40 cards, 4 kids, 0 tears
I had so much fun putting together Easter cards this week that I want to share my process. It proves you can pull off totally painless last-minute photos (without a professional photographer) involving multiple rambunctious kids and an infant.
Much as I love Christmas cards, I'm a big fan of sending out cards for other holidays. They're unexpected and, as a result, a lot more memorable. (And forgive this proud mama, but once a year just isn't enough to share photos of my adorable kiddos!)
When I do this, I make a point to keep it fun and easy, so I never go all out with our entire Christmas mailing list. It's much less laborious and expensive.
I keep it spontaneous, picking and choosing different occasions when the mood strikes. That way it never feels burdensome. "Oh, great, I have to do Valentine cards again." (I've blogged before about traditions versus chores. As a parent, it's important to keep your to-do list from continually swelling and maintain family rituals for the enjoyment, not obligation.)
Part of the spontaneity is picking whom you'll send the cards to. Depending on my energy level, I order anywhere from 10-40. Sometimes it's just grandparents, great grandparents, aunt and uncles. Other times I'll throw in a few friends, a neighbor or a teacher. I enjoy thinking of someone who would appreciate an out-of-the-blue card. Ted's godmother, Bridgann, often comes to mind.
I've done Valentine picture cards once and Easter cards a few times. My favorite was a springtime card I sent last year not tied to any specific occasion. I simply loved a picture so much that I wanted to share it. It reminded me of a Mary Cassatt painting, and it felt like a sweet, simple celebration of spring between sisters.
I got such wonderful feedback, including a phone call (!) in this age of texting from one recipient calling to say thanks and catch up.
I mailed the cards with the Gifts of Friendship cherry-blossom stamps, which are no longer issued by the U.S. Postal Service but are available at a higher price elsewhere.
I get an inordinate amount of satisfaction from coordinating my stamp and my card. So I always buy my stamps online to get a wider selection than the offerings currently stocked at my local post office (and spare myself the long line). It's totally worth the $1.25 shipping.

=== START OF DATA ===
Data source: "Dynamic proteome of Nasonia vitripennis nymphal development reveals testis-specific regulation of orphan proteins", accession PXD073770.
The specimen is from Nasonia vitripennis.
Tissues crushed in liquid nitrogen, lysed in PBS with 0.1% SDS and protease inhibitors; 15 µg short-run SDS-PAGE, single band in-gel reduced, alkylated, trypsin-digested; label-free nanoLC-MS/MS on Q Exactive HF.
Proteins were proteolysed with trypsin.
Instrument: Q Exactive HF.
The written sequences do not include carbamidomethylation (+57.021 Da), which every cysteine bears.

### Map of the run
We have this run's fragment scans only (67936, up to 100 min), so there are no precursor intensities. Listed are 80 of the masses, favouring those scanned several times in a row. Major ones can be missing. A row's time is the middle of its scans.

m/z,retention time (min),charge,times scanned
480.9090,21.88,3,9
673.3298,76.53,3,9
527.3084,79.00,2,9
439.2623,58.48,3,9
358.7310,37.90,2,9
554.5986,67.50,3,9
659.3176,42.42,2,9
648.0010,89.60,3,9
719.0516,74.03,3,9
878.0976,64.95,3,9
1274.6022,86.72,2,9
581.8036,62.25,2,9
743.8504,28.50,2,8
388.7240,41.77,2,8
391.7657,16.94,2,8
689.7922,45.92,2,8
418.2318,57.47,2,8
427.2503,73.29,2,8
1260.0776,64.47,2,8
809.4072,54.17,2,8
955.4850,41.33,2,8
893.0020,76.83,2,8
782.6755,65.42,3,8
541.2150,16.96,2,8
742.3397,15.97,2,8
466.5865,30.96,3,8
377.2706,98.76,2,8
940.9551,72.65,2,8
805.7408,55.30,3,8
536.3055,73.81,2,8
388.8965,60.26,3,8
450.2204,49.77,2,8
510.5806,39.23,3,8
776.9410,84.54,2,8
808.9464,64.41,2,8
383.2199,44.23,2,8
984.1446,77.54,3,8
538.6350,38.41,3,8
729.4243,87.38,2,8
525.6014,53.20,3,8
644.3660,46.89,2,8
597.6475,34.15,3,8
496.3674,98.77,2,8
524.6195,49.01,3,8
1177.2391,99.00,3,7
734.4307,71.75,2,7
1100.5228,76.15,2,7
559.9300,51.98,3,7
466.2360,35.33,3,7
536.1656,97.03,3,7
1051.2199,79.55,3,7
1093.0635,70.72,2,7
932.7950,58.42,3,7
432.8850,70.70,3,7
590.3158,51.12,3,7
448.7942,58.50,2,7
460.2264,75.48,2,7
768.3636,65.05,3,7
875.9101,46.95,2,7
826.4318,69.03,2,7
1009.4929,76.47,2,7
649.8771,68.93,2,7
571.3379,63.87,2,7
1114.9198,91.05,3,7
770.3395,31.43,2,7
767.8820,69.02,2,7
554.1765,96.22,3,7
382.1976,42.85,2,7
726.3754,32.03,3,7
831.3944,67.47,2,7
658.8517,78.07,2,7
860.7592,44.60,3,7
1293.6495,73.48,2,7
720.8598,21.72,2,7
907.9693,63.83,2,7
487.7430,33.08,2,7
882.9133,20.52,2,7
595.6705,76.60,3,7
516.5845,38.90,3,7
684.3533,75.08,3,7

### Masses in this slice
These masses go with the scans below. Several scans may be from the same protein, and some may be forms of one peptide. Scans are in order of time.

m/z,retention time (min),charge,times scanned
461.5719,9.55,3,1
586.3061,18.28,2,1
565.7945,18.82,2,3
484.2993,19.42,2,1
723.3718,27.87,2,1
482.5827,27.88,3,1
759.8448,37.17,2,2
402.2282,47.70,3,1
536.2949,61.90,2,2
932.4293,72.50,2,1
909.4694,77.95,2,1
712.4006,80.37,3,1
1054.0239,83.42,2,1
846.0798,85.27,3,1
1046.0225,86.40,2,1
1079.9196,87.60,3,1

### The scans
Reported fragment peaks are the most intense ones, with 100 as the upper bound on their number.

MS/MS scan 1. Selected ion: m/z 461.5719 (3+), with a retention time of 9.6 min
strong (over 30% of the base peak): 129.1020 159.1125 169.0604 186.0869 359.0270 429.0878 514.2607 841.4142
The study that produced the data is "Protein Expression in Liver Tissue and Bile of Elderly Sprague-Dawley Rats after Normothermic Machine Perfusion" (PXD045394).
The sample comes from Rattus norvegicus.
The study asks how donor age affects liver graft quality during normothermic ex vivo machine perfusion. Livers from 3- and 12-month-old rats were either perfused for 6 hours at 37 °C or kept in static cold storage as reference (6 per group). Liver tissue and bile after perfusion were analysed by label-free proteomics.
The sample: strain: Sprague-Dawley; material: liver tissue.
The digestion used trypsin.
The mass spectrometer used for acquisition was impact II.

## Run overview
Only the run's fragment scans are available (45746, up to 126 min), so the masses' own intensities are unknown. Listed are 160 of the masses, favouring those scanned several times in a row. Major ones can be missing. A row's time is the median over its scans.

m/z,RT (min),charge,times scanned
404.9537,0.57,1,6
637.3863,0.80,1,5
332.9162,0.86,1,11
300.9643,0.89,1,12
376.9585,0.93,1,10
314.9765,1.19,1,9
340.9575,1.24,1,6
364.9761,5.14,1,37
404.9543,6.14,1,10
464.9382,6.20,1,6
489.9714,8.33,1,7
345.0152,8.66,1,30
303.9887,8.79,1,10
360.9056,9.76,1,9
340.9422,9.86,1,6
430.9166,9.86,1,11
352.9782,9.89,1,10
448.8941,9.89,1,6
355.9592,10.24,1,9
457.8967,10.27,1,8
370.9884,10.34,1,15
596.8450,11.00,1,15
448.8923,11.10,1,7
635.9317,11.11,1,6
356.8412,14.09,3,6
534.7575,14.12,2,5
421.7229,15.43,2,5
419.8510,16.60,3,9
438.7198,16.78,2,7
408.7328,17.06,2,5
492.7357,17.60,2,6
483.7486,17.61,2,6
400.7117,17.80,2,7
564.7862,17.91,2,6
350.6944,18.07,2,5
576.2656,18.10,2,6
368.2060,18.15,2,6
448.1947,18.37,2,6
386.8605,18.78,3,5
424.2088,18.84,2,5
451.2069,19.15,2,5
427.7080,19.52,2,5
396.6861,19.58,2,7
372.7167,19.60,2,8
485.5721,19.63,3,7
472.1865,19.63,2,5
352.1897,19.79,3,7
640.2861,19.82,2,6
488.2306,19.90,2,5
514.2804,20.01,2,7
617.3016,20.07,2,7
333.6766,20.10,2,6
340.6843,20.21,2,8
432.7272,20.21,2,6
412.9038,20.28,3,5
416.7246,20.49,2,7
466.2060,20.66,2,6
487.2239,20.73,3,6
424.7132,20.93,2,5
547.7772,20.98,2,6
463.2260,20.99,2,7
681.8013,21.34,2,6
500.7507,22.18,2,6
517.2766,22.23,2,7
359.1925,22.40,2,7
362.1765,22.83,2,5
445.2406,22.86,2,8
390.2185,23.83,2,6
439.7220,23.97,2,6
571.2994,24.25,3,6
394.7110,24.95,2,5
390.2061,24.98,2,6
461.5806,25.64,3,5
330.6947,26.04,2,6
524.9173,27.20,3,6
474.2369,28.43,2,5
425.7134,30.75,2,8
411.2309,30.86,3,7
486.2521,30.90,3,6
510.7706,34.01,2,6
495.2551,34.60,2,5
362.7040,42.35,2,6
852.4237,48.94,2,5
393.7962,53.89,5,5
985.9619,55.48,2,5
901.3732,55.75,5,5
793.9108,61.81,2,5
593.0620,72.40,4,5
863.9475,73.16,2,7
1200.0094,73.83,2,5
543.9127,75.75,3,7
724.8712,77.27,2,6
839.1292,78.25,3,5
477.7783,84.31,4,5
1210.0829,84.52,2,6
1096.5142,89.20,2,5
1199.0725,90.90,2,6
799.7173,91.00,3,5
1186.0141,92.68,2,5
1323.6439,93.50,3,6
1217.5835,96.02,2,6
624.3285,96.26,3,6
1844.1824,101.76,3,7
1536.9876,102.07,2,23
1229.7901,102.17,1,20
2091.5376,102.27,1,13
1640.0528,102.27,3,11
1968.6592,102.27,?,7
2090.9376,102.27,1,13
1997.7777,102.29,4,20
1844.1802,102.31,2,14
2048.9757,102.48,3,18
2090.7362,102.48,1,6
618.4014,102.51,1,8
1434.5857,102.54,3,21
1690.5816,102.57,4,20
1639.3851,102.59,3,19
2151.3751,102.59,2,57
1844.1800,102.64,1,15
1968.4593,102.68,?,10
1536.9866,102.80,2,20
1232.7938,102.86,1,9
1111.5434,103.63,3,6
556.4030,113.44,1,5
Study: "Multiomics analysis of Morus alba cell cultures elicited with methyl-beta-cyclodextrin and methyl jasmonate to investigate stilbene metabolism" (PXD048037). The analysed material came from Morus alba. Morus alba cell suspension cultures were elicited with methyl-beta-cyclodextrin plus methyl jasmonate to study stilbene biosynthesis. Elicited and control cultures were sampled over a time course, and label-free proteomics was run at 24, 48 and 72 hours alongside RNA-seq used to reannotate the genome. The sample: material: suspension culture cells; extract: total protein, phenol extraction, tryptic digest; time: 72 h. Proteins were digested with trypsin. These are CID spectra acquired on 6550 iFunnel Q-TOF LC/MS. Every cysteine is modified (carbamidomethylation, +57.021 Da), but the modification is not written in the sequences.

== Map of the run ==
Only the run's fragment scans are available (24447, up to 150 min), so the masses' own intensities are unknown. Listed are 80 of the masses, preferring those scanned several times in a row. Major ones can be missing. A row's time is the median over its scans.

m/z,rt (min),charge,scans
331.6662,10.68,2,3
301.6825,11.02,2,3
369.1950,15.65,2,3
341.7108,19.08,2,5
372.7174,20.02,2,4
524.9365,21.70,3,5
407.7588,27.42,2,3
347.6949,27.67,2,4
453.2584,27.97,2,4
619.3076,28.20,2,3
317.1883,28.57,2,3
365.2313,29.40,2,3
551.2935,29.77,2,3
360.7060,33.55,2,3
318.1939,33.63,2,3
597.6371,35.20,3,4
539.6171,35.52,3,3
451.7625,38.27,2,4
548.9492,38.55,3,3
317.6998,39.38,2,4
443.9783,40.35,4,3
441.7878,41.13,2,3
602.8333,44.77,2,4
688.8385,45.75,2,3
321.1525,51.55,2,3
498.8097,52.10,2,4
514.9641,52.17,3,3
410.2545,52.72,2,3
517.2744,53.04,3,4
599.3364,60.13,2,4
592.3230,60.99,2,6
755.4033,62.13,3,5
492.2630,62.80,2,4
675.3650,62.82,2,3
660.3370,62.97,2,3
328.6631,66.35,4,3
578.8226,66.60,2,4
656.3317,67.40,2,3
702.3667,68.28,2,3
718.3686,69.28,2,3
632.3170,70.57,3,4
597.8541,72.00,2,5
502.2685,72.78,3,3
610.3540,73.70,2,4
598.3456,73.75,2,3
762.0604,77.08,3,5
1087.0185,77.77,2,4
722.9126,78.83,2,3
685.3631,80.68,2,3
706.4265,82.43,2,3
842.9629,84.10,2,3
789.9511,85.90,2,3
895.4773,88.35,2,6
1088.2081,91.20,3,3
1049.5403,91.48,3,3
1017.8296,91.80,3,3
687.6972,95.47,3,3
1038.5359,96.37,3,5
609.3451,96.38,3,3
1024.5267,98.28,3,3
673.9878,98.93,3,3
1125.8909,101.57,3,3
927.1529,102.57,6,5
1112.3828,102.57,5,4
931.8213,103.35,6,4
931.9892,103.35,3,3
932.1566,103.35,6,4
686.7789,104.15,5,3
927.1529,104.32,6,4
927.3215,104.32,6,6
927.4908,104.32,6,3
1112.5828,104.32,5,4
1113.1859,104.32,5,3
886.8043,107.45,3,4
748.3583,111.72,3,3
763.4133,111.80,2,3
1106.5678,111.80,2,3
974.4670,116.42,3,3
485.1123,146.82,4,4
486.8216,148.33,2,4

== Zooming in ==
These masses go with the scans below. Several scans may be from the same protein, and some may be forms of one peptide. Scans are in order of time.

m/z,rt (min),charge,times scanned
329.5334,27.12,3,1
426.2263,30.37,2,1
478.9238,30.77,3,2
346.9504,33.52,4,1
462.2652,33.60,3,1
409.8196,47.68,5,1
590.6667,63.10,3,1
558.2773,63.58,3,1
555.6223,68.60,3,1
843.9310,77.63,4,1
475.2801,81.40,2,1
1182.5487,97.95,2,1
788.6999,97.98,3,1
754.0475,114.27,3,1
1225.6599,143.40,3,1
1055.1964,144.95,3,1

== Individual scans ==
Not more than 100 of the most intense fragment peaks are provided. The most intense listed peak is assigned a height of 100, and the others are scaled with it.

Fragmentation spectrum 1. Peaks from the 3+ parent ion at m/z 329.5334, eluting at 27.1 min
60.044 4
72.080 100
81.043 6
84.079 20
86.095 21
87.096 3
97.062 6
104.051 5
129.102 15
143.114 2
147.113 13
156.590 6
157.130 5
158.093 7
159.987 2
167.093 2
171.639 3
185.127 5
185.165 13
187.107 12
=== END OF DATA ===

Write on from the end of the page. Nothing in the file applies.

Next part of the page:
This spring I didn't put any pressure on myself to pull off Easter cards with four kids 6 and under. But if the moment struck, I knew I had the perfect outfits, which I'd pressed and hung in the laundry room just in case: three coordinates from Remi Girl's Bloom Spring Collection. (The collection, according to Remi Girl, is its most popular ever. The floral design has been a huge hit.)
It was one of the first coordinated sets I bought for all three girls since Kate's birth. Maria got the ruffle leotard, Jane got the pocket skirt and Kate got the dress. (I wanted each girl to sport a splash of floral, so I figured a dress on the smallest body would balance itself out.)
On Palm Sunday, I was feeling up for a little at-home photo shoot, so I worked some bribery into the equation, telling the kids that we'd do an indoor Easter egg hunt and snap a few photos beforehand. The girls delighted in their "Easter-egg-hunt outfits." (Don't you love that concept? A special outfit for a special cause, ha!)
I also gave each (big) girl a $5 Target headband with felt flowers. They were a recent purchase, and it turns out that they actually stay on and tied into the emerging color palette.
Then I positioned the kids facing a window for natural light, gingerly laying Kate in Maria's arms, and turned my iPhone to portrait mode. It's a winning combination!
I snapped away as I told a few silly mom jokes (some involved finding an unsavory surprise in an Easter egg). #pottyhumorworks #noshameinmygame
And voila! The photo shoot was done.
I brightened my favorites in Snapseed, Google's super-easy, free mobile photo editing app, using the "Tune Image" tool. If you admire the bright-and-airy look of Instagram feeds by social-media influencers like Jillian Harris, this is a quick way to replicate that look.
The result was lovely! I was as happy as Archie on an egg hunt, drooling as he chomped on jelly beans.
Here are a few of my favorites.
I almost went with the middle shot, which feels so loving and candid. But ultimately, I couldn't resist Archie sticking out his tongue in the bottom one. And so I had my Easter-card picture.
I ordered 40 cards through Walmart, which offers a 5x7 same-day stationery card in sets of 20. Priced at $1 a card, they cost far less than Shutterfly for thicker card stock. The paper is called "linen," which has the popular matte finish but with more texture. And the best part is the quick same-day turnaround. Shutterfly's standard shipping can be slow, especially before a major holiday (and for a mom who procrastinated). Yet I can never justify the enormous expedited shipping fee.
I chose the card called Tulip Blessings to coordinate with the pink-blue-and-yellow florals of the girls' outfits. Here's the finished product.
For stamps I used Love Flourishes, which tied in perfectly.
In the end, it was such a fun process -- happy kids, a happy mom and ALL THE FLORALS.
Christina Ries is a freelance writer who lives with her husband and four children in Inver Grove Heights. Read all her posts at mnparent.com/charmed.